Some suggest the process could be done quickly if there is a clear favourite, while others fear a long drawn-out and bitter leadership contest lasting for most of the summer. The most likely date of the result for the election of the new Tory Party leader and PM is September 5, after Conservative Party members have made their choice. The first round of voting is due to begin today to whittle down the candidates to just two.
With Johnson already insisting that he won’t announce any new policies until the new leader succeeds him, there are also fears of a lame duck government that stagnates and doesn’t get anything done. The UK could be in a state of paralysis and incoherence in a way that echoes the period before the 2019 election when Brexit deadlock was all-consuming.
That is, of course, not the look that UK plc wants to portray to the world, particularly post-Brexit when it’s trying to find a new, clear identity for itself.
However, one area in which Britain very much still leads the world – along with financial services, culture, major sporting events, science and engineering – is tech. Whether it’s hubs in London, Oxford, Cambridge and Reading, or the increasing number of startups in newly emerging tech hotspots like Hull, Stoke and Middlesbrough, the UK has come to be seen as a world leader in tech – following on from the legacy of the father of computer science, Alan Turing, the code-breakers at Bletchley Park (the majority of which were women) and Tim Berners-Lee, the inventor of the world wide web.
And the same goes for tech sub-sectors such as FinTech and, with particular relevance to this column, PropTech.
The UK has without doubt been a global leader in this fast-growing marketplace. According to Unissu, there are currently 771 PropTech companies in the UK, ranging from major, established property portals like Rightmove and Zoopla to youthful startups.
London is one of the world’s main PropTech’s hubs, and heavily dominates the UK scene. Unissu says 518 PropTech companies operate in the capital, miles ahead of Manchester (25), Birmingham (16), Cambridge (16) and Bristol (14).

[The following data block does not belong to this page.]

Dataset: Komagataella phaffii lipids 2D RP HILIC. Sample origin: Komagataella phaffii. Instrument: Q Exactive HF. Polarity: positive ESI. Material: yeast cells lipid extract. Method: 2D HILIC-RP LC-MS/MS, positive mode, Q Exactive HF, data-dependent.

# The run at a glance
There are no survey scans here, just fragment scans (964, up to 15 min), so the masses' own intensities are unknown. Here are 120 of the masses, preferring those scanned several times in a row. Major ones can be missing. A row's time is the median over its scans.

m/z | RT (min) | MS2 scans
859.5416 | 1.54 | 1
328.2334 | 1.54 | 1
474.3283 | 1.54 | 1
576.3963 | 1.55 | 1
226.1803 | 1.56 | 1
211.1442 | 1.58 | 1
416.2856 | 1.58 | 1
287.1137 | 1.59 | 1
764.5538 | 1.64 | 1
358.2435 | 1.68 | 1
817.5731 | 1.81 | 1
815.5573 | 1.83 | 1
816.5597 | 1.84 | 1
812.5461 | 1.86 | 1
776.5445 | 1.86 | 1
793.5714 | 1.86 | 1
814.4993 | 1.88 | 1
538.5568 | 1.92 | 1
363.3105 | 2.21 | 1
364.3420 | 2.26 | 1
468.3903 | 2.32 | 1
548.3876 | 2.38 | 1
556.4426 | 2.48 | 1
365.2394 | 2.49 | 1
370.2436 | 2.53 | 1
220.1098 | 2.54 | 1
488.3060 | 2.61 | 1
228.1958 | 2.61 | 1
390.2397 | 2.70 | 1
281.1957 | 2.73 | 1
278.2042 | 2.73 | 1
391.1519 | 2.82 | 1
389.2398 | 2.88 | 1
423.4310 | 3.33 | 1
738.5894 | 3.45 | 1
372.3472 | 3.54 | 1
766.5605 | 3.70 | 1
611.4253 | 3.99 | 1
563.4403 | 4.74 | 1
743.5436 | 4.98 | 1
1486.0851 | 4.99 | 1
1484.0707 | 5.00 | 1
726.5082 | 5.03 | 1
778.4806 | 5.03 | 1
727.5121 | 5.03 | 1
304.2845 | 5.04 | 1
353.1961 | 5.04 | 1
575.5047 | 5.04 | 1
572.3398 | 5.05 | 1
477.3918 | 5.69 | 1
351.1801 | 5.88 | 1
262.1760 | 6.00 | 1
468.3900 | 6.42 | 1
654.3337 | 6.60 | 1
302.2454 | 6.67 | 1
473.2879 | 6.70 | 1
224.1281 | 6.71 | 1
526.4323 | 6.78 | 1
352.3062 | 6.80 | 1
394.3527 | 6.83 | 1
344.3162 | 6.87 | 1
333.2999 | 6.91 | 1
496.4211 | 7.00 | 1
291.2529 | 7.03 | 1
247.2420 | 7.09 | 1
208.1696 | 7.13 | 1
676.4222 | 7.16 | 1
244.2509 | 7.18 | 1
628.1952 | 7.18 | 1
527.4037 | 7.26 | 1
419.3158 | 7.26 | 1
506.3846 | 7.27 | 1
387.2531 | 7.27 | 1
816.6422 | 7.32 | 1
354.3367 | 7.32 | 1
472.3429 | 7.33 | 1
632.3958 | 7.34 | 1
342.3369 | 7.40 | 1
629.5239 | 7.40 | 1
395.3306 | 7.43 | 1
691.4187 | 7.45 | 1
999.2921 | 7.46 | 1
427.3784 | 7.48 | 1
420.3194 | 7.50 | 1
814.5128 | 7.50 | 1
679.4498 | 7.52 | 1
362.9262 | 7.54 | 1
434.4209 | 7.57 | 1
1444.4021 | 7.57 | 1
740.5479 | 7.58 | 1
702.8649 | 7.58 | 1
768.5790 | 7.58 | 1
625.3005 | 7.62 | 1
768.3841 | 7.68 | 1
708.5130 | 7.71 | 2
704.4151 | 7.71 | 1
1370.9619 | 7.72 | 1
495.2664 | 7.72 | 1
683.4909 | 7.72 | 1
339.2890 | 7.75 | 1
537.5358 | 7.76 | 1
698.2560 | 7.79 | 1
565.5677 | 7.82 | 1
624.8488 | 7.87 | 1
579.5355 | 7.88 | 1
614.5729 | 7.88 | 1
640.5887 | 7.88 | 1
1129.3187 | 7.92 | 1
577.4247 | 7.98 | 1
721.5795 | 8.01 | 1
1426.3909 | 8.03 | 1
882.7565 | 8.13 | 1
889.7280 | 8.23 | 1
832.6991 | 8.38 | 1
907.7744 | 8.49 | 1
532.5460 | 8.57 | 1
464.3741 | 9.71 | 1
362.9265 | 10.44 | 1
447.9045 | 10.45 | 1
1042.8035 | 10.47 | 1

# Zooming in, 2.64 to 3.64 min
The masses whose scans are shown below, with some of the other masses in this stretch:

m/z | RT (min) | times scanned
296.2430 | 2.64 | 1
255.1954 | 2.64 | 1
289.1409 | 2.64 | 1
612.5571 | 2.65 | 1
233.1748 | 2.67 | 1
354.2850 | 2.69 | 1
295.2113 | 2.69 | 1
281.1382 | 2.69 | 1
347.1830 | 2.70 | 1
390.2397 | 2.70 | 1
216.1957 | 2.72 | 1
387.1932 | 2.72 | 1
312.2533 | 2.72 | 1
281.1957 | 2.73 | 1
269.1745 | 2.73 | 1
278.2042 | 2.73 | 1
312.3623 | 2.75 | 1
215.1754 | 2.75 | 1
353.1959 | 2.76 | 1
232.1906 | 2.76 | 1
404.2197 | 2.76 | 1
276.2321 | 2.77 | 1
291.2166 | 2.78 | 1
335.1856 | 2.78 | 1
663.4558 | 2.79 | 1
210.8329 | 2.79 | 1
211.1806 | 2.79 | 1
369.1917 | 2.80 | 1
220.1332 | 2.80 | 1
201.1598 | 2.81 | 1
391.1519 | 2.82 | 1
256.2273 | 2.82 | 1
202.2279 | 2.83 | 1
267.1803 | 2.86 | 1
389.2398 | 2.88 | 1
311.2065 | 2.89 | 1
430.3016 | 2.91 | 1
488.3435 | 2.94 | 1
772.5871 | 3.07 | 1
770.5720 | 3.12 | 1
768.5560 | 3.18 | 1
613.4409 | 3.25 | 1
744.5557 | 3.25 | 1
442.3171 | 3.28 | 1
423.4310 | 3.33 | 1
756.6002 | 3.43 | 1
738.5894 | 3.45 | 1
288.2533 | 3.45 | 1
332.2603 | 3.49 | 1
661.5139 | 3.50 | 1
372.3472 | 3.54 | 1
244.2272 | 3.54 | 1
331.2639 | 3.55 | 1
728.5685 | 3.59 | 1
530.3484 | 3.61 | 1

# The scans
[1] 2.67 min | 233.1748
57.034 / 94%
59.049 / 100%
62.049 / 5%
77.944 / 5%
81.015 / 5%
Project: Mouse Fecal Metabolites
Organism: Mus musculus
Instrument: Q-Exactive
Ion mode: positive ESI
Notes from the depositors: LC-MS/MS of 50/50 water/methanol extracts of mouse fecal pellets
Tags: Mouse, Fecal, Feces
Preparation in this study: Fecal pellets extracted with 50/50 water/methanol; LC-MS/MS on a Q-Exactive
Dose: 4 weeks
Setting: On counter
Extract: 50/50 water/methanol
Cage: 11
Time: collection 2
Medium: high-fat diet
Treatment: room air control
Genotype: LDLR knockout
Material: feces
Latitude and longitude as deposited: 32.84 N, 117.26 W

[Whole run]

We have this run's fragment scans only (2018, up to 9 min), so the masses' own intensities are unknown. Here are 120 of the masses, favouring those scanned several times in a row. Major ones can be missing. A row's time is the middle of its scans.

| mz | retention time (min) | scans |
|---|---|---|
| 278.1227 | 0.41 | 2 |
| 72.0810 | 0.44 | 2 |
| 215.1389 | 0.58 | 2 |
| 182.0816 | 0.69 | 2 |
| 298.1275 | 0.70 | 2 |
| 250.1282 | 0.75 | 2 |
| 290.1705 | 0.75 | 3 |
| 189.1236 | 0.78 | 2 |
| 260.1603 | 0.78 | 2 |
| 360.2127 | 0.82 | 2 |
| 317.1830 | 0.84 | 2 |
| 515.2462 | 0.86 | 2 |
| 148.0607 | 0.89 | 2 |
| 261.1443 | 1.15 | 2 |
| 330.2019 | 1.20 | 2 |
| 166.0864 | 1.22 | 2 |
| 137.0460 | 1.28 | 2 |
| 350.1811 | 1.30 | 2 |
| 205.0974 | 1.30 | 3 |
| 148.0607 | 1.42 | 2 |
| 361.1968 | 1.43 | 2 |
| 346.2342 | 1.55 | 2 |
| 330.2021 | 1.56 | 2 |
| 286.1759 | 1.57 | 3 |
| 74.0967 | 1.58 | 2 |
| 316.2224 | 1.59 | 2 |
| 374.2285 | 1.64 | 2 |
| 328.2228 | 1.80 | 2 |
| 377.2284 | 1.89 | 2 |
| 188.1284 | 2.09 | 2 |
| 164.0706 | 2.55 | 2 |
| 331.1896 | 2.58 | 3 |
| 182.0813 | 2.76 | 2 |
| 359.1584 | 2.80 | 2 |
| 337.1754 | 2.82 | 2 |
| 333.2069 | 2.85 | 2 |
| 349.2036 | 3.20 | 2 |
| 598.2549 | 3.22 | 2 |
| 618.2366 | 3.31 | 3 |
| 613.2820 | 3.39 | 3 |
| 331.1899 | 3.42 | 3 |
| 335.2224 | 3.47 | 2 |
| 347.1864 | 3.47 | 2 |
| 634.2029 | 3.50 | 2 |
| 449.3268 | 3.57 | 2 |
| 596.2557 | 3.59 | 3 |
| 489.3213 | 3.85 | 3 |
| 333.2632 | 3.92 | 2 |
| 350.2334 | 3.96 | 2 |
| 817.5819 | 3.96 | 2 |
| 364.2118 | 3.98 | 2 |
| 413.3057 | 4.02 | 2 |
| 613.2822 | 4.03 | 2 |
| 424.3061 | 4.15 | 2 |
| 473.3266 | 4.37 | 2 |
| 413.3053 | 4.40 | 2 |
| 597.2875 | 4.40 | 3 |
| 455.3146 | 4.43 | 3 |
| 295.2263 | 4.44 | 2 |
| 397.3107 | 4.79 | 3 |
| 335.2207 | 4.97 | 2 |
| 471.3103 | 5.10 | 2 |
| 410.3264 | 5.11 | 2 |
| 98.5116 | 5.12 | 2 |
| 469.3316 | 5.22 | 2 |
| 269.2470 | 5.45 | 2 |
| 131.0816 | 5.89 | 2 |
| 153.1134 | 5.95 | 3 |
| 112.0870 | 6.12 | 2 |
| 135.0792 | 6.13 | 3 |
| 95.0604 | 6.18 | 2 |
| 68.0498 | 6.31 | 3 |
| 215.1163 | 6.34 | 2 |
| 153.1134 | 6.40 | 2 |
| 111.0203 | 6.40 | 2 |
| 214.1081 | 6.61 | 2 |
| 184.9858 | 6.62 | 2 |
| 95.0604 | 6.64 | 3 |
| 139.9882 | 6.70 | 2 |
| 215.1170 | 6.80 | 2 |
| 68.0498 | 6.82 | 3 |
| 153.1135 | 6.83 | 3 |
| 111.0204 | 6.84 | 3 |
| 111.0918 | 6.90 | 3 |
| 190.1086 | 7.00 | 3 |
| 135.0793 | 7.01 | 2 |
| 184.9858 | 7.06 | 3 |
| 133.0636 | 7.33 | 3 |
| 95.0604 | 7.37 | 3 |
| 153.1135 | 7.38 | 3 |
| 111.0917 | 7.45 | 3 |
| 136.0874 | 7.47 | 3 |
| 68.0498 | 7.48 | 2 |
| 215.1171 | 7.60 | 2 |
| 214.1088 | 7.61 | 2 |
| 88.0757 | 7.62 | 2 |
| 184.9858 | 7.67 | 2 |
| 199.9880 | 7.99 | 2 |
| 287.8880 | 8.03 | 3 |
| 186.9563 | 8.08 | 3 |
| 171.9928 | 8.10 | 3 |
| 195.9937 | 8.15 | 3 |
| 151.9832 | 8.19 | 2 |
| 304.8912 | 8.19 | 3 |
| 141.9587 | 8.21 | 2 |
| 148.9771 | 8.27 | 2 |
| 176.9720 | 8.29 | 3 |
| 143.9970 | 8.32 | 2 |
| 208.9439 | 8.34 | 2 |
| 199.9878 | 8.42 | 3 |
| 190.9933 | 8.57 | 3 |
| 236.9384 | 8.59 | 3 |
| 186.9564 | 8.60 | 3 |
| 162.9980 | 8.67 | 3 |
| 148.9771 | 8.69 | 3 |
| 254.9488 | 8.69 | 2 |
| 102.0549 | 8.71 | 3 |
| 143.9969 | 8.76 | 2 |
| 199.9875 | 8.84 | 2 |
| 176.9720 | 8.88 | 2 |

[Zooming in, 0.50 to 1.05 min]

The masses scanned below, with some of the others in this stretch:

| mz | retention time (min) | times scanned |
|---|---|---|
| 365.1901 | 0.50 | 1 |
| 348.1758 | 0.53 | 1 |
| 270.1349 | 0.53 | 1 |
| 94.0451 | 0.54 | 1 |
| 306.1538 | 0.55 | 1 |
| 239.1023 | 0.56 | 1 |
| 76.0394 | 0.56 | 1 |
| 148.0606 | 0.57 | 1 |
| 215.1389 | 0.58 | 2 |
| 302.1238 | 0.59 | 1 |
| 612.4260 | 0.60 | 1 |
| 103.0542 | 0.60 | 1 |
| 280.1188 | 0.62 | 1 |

The firm says residential PropTech is comfortably the largest sector (58%), followed by commercial (38%) and retail (4%).
We see regularly in this very column and on the very pages of this site the growing number of PropTech startups offering all kind of solutions to agents, landlords, tenants and others involved in the property sector.
The government, too, has heavily invested in the sector through various government-backed incubators.
While arguments will rage about how useful some products are, and whether there are too many products offering the same things, innovation in the property market is needed to help drive things forward in an increasingly digital world – and there are so many good PropTech firms out there.
It will play an important part in the transformation of the home buying and selling process and rental reform, as and when they happen. It has already helped to transform Right to Rent – to make the system more streamlined and more efficient – and helped to automate previously manual, labour-intensive processes.
There is still more to do, in terms of improving and expanding e-conveyancing, digital mortgages and cloud-based solutions, but I don’t prescribe to this idea that PropTech in the UK has reached a natural ceiling. Its growth, which continues upwards year-on-year, is a sign of its ongoing evolution. And there are always new obstacles and challenges in the property sector that require tech solutions.
As ever, these aren’t there to replace humans or face-to-face interaction, but to improve the overall process.
If the government is serious about being a truly global Britain, we need to focus on success stories like UK PropTech to show how the country can still lead the way when investment, innovation, talent and opportunities are brought together in the right way.
Startups need support to get off the ground – too many still fail – which is where government has a role to play with support and grants.
UK PropTech, like any industry, isn’t perfect – and has its critics and detractors. There is a valid argument that it’s too London-centric and needs to embrace the government’s mantra of levelling up by looking outside of the capital for new growth areas. After all, the property market exists in the whole of the UK, not just London.
The argument that some PropTechs attempt to answer problems that agents don’t really have also holds some weight. But, overall, it’s a sector that is going in the right direction and has grown fairly organically to become what it is today.
Whoever takes over as the new PM may want to look at UK PropTech as a case study for how Britain can rediscover its place and influence in the world.
*Nat Daniels is CEO of Angels Media, publishers of Estate Agent Today and Letting Agent Today. Follow him on Twitter @NatDaniels.